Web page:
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Twelve Emperors by Suetonius

Domitian, Chapter 13: Master and God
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When he [Note 1] became emperor, he did not hesitate to boast in the Senate that he had conferred their power on both his father [Note 2] and his brother, [Note 3 and that they had but returned him his own; nor on taking back his wife [Note 4] after their divorce, that he had "recalled her to his divine couch". [ Pulvinar" here means the couch for the images of the gods; cf., Aug. xlv.1]. He delighted to hear the people in the amphitheatre shout on his feast day: "Good Fortune attend out Lord and Mistress." Even more, in the Capitoline competition, when all the people begged him with great unanimity to restore Palfurius Sura, who had been banished some time before from the Senate, and on that occasion received the prize for oratory, he deigned no reply, but merely had a crier bid them be silent. With no less arrogance he began as follows in dictating a circular letter in the name of his procurators, "Our Master and our God bids that this be done." And so the custom arose of henceforth addressing him in no other way, even in writing or in conversation. He suffered no statues to be set up in his honor in the Capitol, except of gold and silver and of a fixed weight. He erected so many and such huge vaulted passageways and arches in the various regions of the city, adorned with chariots and triumphal emblems, that on one of them someone wrote in Greek: "It is enough." He held the consulship seventeen times [77, 80, 82-88, 90, 92, 95] more often than any of his predecessors. Of these, the seven middle ones were in successive years, but all of them he filled in name only, continuing none beyond the first of May, and few after the Ides of January. Having assumed the surname Germanicus after his two triumphs, he renamed the months of September and October from his own names, calling them "Germanicus" and "Domitianus," because in the former he had come to the throne and was born in the latter.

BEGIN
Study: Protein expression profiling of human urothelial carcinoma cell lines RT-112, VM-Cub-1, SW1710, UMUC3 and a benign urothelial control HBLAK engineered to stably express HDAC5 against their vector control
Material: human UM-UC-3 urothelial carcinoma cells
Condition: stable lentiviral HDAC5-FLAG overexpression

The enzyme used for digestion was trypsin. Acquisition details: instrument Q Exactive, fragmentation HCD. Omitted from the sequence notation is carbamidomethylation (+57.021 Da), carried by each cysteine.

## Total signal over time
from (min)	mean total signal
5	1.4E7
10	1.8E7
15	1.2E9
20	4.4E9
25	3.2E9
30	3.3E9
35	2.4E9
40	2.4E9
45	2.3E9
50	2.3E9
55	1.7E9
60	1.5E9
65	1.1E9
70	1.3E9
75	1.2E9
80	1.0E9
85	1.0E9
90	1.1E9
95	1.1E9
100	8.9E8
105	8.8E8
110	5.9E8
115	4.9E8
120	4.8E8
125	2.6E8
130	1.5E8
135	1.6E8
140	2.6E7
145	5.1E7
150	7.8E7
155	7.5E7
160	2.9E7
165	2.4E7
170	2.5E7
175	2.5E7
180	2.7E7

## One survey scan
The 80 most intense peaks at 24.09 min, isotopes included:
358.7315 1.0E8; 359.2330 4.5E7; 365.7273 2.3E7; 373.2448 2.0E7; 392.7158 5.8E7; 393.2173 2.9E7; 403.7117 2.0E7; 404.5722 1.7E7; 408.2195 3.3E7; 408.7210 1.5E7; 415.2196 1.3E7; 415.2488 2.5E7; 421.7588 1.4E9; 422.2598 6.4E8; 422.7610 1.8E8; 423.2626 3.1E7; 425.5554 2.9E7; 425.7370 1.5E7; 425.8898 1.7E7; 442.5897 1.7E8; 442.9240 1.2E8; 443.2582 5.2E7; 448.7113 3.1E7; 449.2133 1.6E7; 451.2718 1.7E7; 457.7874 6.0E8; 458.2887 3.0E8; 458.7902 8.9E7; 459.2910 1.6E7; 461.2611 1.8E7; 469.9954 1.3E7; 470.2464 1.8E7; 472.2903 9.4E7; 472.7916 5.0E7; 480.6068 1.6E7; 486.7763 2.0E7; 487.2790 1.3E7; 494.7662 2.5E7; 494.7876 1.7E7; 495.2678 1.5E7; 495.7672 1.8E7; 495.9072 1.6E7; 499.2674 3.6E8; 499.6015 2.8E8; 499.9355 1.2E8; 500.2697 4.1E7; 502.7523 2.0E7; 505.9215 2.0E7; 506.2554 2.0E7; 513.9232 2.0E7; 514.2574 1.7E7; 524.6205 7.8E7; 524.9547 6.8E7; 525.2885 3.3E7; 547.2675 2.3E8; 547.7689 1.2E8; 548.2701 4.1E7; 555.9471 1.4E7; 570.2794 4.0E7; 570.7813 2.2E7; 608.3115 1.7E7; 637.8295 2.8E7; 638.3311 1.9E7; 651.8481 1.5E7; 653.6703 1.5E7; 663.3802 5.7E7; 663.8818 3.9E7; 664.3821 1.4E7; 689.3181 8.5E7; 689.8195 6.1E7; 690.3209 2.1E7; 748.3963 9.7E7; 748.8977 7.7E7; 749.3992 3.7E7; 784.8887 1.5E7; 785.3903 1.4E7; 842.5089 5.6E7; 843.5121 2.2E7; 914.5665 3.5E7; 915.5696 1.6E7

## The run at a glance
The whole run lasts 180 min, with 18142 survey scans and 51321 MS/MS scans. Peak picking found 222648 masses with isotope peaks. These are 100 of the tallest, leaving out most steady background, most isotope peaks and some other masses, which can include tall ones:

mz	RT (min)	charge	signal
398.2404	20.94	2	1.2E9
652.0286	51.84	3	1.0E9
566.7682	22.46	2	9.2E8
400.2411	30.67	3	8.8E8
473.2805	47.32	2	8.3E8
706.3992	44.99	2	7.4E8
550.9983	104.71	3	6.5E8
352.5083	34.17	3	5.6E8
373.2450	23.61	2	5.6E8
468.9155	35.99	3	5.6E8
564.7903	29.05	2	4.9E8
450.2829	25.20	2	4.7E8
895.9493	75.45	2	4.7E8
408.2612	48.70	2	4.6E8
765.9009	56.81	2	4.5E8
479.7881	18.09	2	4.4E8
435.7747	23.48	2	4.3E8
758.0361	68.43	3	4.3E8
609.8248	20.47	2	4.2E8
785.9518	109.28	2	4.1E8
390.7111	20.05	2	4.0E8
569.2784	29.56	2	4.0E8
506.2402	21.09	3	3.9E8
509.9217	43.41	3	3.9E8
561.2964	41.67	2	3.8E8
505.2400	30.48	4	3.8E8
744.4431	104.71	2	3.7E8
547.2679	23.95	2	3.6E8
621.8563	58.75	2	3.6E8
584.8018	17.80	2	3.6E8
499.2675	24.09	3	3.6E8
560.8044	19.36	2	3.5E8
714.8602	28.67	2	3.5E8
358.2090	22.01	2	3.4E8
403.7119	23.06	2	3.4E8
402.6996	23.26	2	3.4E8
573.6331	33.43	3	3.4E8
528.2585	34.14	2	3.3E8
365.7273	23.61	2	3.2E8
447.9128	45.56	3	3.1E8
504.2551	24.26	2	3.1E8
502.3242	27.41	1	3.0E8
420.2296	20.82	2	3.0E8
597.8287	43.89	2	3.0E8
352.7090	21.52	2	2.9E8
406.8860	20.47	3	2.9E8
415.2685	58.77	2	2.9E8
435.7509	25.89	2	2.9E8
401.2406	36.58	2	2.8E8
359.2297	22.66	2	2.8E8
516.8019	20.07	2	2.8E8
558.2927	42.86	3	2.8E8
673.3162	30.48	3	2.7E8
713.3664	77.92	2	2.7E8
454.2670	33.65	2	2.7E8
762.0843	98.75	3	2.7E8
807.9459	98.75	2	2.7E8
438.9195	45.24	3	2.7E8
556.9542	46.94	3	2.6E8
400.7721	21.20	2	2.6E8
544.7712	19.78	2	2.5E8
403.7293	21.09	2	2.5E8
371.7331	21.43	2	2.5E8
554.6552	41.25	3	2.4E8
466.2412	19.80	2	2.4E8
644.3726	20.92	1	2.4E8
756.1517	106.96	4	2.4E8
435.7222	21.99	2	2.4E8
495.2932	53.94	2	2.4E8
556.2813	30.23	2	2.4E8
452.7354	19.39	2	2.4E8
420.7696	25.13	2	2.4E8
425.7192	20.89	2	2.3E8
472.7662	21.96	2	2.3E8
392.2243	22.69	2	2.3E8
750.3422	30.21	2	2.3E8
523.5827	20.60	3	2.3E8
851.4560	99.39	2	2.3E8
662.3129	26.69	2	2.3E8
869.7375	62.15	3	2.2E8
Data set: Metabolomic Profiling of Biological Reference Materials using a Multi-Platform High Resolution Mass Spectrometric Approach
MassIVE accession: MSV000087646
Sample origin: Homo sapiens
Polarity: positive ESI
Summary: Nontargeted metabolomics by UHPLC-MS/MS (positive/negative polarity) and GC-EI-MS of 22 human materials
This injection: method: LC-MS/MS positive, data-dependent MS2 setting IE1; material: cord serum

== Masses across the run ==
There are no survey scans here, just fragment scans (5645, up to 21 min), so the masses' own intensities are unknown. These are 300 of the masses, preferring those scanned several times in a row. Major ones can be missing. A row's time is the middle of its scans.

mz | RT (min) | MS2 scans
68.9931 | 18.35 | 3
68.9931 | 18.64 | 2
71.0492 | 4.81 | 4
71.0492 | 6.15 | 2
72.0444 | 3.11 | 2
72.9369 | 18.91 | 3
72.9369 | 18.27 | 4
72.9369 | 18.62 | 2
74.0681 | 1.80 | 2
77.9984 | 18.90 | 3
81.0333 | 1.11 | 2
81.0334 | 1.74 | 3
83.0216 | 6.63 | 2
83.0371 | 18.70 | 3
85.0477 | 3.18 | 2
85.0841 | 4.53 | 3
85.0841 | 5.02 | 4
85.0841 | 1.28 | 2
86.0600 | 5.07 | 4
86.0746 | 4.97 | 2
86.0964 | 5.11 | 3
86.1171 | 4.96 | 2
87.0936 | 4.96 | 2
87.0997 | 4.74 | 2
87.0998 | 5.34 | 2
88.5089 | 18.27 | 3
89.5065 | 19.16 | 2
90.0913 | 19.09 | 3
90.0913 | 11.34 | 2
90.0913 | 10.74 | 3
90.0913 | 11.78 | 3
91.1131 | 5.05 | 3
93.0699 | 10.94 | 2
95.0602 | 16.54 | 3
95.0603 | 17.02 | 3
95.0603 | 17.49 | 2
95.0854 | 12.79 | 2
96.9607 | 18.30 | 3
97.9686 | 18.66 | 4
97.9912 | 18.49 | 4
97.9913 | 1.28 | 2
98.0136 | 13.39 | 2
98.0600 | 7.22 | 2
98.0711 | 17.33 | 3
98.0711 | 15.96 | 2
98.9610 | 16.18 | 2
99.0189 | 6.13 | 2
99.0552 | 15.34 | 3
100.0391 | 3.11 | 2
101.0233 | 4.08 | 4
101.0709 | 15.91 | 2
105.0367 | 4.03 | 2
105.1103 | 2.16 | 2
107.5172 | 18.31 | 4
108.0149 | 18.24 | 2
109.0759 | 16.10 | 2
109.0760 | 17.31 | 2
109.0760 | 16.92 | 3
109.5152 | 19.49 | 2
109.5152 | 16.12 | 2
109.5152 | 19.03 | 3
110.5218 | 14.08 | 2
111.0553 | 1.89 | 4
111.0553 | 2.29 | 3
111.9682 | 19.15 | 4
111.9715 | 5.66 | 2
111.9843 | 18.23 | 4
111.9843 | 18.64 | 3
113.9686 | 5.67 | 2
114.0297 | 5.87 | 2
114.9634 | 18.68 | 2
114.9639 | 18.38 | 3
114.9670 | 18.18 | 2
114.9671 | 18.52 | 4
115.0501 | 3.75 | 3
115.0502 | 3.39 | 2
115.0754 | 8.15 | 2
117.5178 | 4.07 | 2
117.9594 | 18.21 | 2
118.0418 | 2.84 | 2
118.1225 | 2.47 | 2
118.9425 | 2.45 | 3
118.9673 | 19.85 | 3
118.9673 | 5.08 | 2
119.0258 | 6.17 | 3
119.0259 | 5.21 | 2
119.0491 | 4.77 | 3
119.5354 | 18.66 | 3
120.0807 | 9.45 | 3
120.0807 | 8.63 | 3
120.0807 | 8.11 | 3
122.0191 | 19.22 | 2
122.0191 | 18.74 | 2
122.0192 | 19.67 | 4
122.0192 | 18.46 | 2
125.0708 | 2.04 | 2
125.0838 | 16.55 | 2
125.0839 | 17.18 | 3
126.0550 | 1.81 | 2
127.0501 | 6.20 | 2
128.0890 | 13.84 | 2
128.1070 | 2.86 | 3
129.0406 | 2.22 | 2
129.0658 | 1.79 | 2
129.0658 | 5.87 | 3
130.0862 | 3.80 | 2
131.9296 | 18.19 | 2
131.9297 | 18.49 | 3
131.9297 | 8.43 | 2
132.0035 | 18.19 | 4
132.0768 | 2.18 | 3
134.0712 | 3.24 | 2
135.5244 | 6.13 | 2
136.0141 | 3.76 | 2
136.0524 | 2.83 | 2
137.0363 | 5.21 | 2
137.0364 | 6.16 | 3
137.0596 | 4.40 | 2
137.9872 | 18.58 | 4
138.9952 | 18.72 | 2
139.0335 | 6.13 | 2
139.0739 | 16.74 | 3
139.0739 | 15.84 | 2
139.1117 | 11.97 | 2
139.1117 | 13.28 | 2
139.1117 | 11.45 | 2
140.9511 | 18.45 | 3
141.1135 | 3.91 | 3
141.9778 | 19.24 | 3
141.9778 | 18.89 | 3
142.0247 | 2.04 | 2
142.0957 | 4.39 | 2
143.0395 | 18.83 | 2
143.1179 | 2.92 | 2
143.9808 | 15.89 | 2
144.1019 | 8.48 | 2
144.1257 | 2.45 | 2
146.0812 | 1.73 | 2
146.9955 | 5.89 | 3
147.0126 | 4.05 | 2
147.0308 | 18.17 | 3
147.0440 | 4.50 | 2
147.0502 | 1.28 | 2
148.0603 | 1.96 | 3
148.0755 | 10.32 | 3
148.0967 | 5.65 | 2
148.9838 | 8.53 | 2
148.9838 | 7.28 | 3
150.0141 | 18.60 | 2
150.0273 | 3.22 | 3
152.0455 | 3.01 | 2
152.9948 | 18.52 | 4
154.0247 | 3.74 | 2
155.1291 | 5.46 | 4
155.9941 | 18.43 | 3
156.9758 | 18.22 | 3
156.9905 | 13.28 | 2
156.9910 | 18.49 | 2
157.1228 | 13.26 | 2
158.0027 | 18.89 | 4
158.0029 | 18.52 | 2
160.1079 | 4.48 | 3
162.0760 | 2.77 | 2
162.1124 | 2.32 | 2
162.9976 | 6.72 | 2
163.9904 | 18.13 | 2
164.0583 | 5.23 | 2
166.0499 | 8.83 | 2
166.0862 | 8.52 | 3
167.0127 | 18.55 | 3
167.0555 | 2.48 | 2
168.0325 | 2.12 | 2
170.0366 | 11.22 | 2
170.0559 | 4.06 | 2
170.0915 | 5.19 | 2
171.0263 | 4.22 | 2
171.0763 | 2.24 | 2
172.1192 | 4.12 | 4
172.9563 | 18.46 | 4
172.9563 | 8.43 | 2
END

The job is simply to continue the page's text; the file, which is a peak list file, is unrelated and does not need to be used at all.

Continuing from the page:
Note 1: he = Domitian
Note 2: father = Vespasian
Note 3: brother = Titus
Note 4: wife = Domitia